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Into the Sun

Deni Ellis Bechard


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When a car explodes in a crowded part of Kabul ten years after 9/11, a Japanese-American journalist is shocked to discover that the passengers were acquaintances--three fellow ex-pats who had formed an unlikely love triangle.

Alexandra was a human rights lawyer for imprisoned Afghan women. Justin was a born-again Christian who taught at a local school. Clay was an ex-soldier who worked as a private contractor. The car's driver, Idris, was one of Justin's most promising pupils--and he is missing.

Drawn to the secrets of these strangers, and increasingly convinced the events that led to the fatal explosion weren't random, the journalist follows a trail that leads from Kabul to Louisiana, Maine, Qu bec, and Dubai. In the process, the tortured narratives of these individuals become inseparable from the larger story of America's imperial misadventures.

In this monumental novel, Deni Ellis B chard draws an unsentimental portrait of those who flock to warzones, indelibly capturing these journalists, mercenaries, idealists, and aid workers. More importantly, B chard vividly brings to life the city of Kabul itself, along with the people who live there: the hungry, determined, and resourceful locals who are just as willing as their occupiers to reinvent themselves to survive.

Milkweed Editions, 9781571311146, 456pp.

Publication Date: September 20, 2016

Conversation Starters from

1. How did the opening description of Kabul prepare you for the story?

2. What qualities give the narrator both authority and credibility to fill in the gaps of this complicated story?

3. How does desire—controlled, indulged, denied—determine the course of the characters’ experience in Afghanistan? What desire do they have in common? Who comes closest to achieving their deepest desire?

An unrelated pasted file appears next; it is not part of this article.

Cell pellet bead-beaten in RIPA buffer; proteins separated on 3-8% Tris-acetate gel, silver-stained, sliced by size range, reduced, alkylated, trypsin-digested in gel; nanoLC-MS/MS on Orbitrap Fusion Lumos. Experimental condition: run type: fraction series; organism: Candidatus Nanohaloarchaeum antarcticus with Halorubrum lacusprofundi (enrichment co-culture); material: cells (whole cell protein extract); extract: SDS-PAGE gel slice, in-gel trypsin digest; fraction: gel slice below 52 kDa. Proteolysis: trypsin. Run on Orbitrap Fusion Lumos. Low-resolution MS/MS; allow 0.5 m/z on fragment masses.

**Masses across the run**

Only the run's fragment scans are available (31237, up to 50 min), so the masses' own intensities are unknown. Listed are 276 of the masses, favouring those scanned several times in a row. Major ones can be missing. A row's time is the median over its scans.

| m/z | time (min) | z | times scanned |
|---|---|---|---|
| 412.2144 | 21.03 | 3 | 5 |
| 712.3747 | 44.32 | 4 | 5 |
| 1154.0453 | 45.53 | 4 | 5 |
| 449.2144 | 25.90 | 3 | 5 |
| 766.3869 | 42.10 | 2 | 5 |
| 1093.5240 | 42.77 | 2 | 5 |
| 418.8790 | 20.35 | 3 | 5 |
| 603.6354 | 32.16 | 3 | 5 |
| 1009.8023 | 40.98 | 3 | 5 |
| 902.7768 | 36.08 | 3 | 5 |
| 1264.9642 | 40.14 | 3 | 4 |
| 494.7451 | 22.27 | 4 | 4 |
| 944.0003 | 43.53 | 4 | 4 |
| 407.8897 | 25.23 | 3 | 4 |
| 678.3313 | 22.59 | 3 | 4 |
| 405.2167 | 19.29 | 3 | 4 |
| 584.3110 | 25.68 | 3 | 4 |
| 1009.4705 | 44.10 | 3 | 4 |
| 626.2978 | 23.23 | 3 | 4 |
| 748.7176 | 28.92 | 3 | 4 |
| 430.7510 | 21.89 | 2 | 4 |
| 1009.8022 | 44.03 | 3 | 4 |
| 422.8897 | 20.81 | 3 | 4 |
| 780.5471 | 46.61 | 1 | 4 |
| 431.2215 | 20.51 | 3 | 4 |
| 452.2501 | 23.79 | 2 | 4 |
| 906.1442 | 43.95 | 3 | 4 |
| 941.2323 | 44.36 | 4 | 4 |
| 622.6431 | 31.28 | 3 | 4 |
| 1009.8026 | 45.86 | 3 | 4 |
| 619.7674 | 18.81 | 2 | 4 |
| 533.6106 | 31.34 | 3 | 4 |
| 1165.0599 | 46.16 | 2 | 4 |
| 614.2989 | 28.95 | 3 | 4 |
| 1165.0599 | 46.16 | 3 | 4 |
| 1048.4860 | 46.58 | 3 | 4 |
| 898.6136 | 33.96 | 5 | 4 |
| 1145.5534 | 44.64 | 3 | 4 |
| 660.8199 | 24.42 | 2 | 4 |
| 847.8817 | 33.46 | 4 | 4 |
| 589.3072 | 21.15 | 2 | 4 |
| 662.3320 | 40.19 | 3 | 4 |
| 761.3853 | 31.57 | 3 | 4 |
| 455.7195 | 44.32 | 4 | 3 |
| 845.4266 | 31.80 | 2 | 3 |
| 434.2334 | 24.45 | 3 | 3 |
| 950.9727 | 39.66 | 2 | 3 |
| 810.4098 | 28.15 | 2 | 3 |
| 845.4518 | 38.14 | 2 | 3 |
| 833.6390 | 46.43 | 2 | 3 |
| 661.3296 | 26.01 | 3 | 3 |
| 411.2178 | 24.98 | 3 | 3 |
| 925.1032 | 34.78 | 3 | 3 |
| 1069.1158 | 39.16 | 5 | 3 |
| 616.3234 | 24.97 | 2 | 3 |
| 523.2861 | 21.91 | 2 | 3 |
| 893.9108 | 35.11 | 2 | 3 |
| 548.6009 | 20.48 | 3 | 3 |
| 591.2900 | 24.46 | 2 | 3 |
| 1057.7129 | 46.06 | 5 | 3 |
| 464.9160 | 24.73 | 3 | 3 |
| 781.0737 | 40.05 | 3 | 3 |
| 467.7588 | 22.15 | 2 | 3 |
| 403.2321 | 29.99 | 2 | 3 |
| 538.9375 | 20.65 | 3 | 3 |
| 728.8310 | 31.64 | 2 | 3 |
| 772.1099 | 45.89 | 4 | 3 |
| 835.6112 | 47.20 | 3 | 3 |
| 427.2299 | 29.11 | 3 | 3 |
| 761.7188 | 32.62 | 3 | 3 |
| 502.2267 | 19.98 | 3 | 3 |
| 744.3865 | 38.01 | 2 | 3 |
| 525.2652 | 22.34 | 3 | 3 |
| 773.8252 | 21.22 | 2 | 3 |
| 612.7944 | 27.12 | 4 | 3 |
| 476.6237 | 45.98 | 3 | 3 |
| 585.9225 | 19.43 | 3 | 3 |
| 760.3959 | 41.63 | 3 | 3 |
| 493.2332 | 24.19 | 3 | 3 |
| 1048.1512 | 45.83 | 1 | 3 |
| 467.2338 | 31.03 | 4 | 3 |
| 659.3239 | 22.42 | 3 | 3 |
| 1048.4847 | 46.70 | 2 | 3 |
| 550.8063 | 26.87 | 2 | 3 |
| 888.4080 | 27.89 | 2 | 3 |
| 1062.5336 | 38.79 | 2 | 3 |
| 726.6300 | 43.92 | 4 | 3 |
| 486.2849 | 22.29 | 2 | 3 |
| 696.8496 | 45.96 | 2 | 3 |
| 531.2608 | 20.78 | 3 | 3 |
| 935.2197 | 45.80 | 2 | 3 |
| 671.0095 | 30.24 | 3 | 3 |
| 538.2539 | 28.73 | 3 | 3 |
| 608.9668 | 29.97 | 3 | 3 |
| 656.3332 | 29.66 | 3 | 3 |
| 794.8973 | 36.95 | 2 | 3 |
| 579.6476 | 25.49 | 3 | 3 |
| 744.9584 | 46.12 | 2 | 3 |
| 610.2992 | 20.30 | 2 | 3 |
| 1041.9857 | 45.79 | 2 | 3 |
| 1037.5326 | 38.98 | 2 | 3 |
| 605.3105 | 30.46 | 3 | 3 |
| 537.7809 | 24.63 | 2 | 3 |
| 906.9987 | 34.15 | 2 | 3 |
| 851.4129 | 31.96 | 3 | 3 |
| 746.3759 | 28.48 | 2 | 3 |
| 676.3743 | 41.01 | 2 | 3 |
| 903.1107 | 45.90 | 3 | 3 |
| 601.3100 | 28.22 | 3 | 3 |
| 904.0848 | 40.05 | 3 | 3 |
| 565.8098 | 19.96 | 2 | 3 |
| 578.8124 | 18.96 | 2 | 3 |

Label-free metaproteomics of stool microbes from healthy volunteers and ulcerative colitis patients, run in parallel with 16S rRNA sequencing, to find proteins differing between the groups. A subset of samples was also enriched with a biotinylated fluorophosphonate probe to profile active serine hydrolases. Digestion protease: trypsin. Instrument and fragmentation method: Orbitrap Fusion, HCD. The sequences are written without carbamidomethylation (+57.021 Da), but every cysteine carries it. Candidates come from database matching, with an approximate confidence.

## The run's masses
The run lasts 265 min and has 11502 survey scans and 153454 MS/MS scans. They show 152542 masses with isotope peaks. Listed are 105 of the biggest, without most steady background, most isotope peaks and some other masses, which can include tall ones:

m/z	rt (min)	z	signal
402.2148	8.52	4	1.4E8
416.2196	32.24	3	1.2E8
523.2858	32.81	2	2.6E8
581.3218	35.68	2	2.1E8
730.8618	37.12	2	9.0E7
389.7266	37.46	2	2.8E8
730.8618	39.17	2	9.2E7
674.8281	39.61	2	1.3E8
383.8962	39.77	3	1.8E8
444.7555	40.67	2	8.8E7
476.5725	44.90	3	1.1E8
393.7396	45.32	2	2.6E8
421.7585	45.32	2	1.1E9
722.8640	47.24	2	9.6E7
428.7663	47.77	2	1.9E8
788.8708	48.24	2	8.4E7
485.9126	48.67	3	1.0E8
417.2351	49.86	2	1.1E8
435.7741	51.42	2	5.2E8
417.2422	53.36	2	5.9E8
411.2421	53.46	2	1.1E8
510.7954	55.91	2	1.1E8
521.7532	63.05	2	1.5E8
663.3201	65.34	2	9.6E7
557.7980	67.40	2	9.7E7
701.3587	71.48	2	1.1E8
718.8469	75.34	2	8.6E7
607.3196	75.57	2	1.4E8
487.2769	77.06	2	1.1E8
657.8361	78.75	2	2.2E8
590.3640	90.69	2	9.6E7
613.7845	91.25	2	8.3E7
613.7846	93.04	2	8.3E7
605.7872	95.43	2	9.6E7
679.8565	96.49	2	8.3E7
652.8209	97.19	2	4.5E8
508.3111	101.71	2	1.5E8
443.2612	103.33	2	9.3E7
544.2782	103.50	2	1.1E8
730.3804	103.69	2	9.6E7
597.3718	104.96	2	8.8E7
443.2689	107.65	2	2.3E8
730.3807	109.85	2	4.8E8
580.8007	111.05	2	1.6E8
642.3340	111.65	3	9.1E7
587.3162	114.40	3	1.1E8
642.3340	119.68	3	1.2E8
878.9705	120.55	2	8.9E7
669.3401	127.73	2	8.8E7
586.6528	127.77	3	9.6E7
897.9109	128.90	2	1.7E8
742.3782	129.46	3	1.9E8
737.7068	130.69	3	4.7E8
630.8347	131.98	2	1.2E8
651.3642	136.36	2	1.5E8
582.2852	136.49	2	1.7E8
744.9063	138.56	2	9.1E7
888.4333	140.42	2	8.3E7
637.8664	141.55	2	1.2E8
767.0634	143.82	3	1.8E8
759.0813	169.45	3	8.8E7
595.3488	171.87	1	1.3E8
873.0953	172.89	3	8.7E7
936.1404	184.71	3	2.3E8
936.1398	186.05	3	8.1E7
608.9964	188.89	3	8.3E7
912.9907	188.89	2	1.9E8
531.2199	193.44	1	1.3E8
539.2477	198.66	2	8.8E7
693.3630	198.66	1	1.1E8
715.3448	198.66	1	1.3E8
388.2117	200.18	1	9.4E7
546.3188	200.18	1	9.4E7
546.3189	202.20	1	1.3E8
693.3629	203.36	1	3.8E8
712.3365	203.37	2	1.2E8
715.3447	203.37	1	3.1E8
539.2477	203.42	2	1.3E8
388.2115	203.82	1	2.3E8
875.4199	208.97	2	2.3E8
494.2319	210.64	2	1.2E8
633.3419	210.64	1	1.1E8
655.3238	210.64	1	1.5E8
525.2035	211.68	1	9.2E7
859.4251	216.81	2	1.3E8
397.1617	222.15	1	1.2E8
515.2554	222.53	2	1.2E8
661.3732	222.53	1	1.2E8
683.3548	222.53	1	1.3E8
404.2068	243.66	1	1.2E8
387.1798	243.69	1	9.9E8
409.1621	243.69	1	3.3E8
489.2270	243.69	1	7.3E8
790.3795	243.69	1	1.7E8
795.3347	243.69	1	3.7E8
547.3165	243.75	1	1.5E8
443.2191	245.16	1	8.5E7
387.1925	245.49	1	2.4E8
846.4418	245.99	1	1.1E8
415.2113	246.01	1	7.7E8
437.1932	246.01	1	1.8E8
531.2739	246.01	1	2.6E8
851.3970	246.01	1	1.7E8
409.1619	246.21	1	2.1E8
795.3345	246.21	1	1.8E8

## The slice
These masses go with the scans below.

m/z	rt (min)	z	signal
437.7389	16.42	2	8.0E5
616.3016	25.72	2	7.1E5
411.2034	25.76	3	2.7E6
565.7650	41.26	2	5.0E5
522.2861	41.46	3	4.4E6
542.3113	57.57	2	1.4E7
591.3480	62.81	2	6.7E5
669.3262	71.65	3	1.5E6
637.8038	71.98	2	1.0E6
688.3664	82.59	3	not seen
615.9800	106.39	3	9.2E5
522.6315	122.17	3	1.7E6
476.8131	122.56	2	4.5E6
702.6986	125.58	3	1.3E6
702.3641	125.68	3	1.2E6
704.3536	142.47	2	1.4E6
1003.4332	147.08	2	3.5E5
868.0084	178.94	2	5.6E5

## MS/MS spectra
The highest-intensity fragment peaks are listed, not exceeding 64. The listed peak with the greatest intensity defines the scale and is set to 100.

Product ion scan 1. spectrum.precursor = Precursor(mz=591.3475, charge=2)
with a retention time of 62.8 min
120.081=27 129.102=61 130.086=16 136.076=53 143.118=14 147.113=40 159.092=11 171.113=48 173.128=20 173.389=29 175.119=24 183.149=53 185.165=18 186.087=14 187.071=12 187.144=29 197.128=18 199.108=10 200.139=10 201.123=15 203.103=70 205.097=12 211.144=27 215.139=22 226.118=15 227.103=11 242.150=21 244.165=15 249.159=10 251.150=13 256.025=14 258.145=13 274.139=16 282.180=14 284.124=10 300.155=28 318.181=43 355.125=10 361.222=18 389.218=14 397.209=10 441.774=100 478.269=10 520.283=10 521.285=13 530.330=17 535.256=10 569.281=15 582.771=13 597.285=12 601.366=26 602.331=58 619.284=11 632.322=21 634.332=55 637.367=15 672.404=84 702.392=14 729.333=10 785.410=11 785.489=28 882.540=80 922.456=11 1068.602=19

4. Consider the adversarial male/female relationships in the story. How do they reflect the greater struggle for power in the world?

5. How did the main characters’ stories evolve as facts about the car bombing were revealed?

6. Which character’s story changed the least? The most?

7. As the story of the bombing circles back upon itself, how does each new account reveal more about a character’s motivation?

8. “How you take in the world changes how others see you” (152). How does Idris use how others see him to accomplish his goals?

9. Sexual assault plays a key role in the lives of women in the book.

10. How do the consequences of rape vary between these cultures? How are they the same?

11. Consider how sexual violence shapes women’s lives in both cultures.

12. Frank encourages Shadiqa “to use everything at your disposal and not be shy about it.” Does her behavior qualify as sexual harassment?

13. “War is a collision of fictions … everyone [gets] caught in the freedom of invention” (136).

14. Is it reasonable to expect unbiased news coverage of war?

15. Is it possible to discern the truth without subjecting it to our own filters?

16. How does the book’s portrayal of thrill-seeking writers affect your assessment of journalism from the front lines?

17. Did Into the Sun change or reinforce your view of America’s involvement in Afghanistan?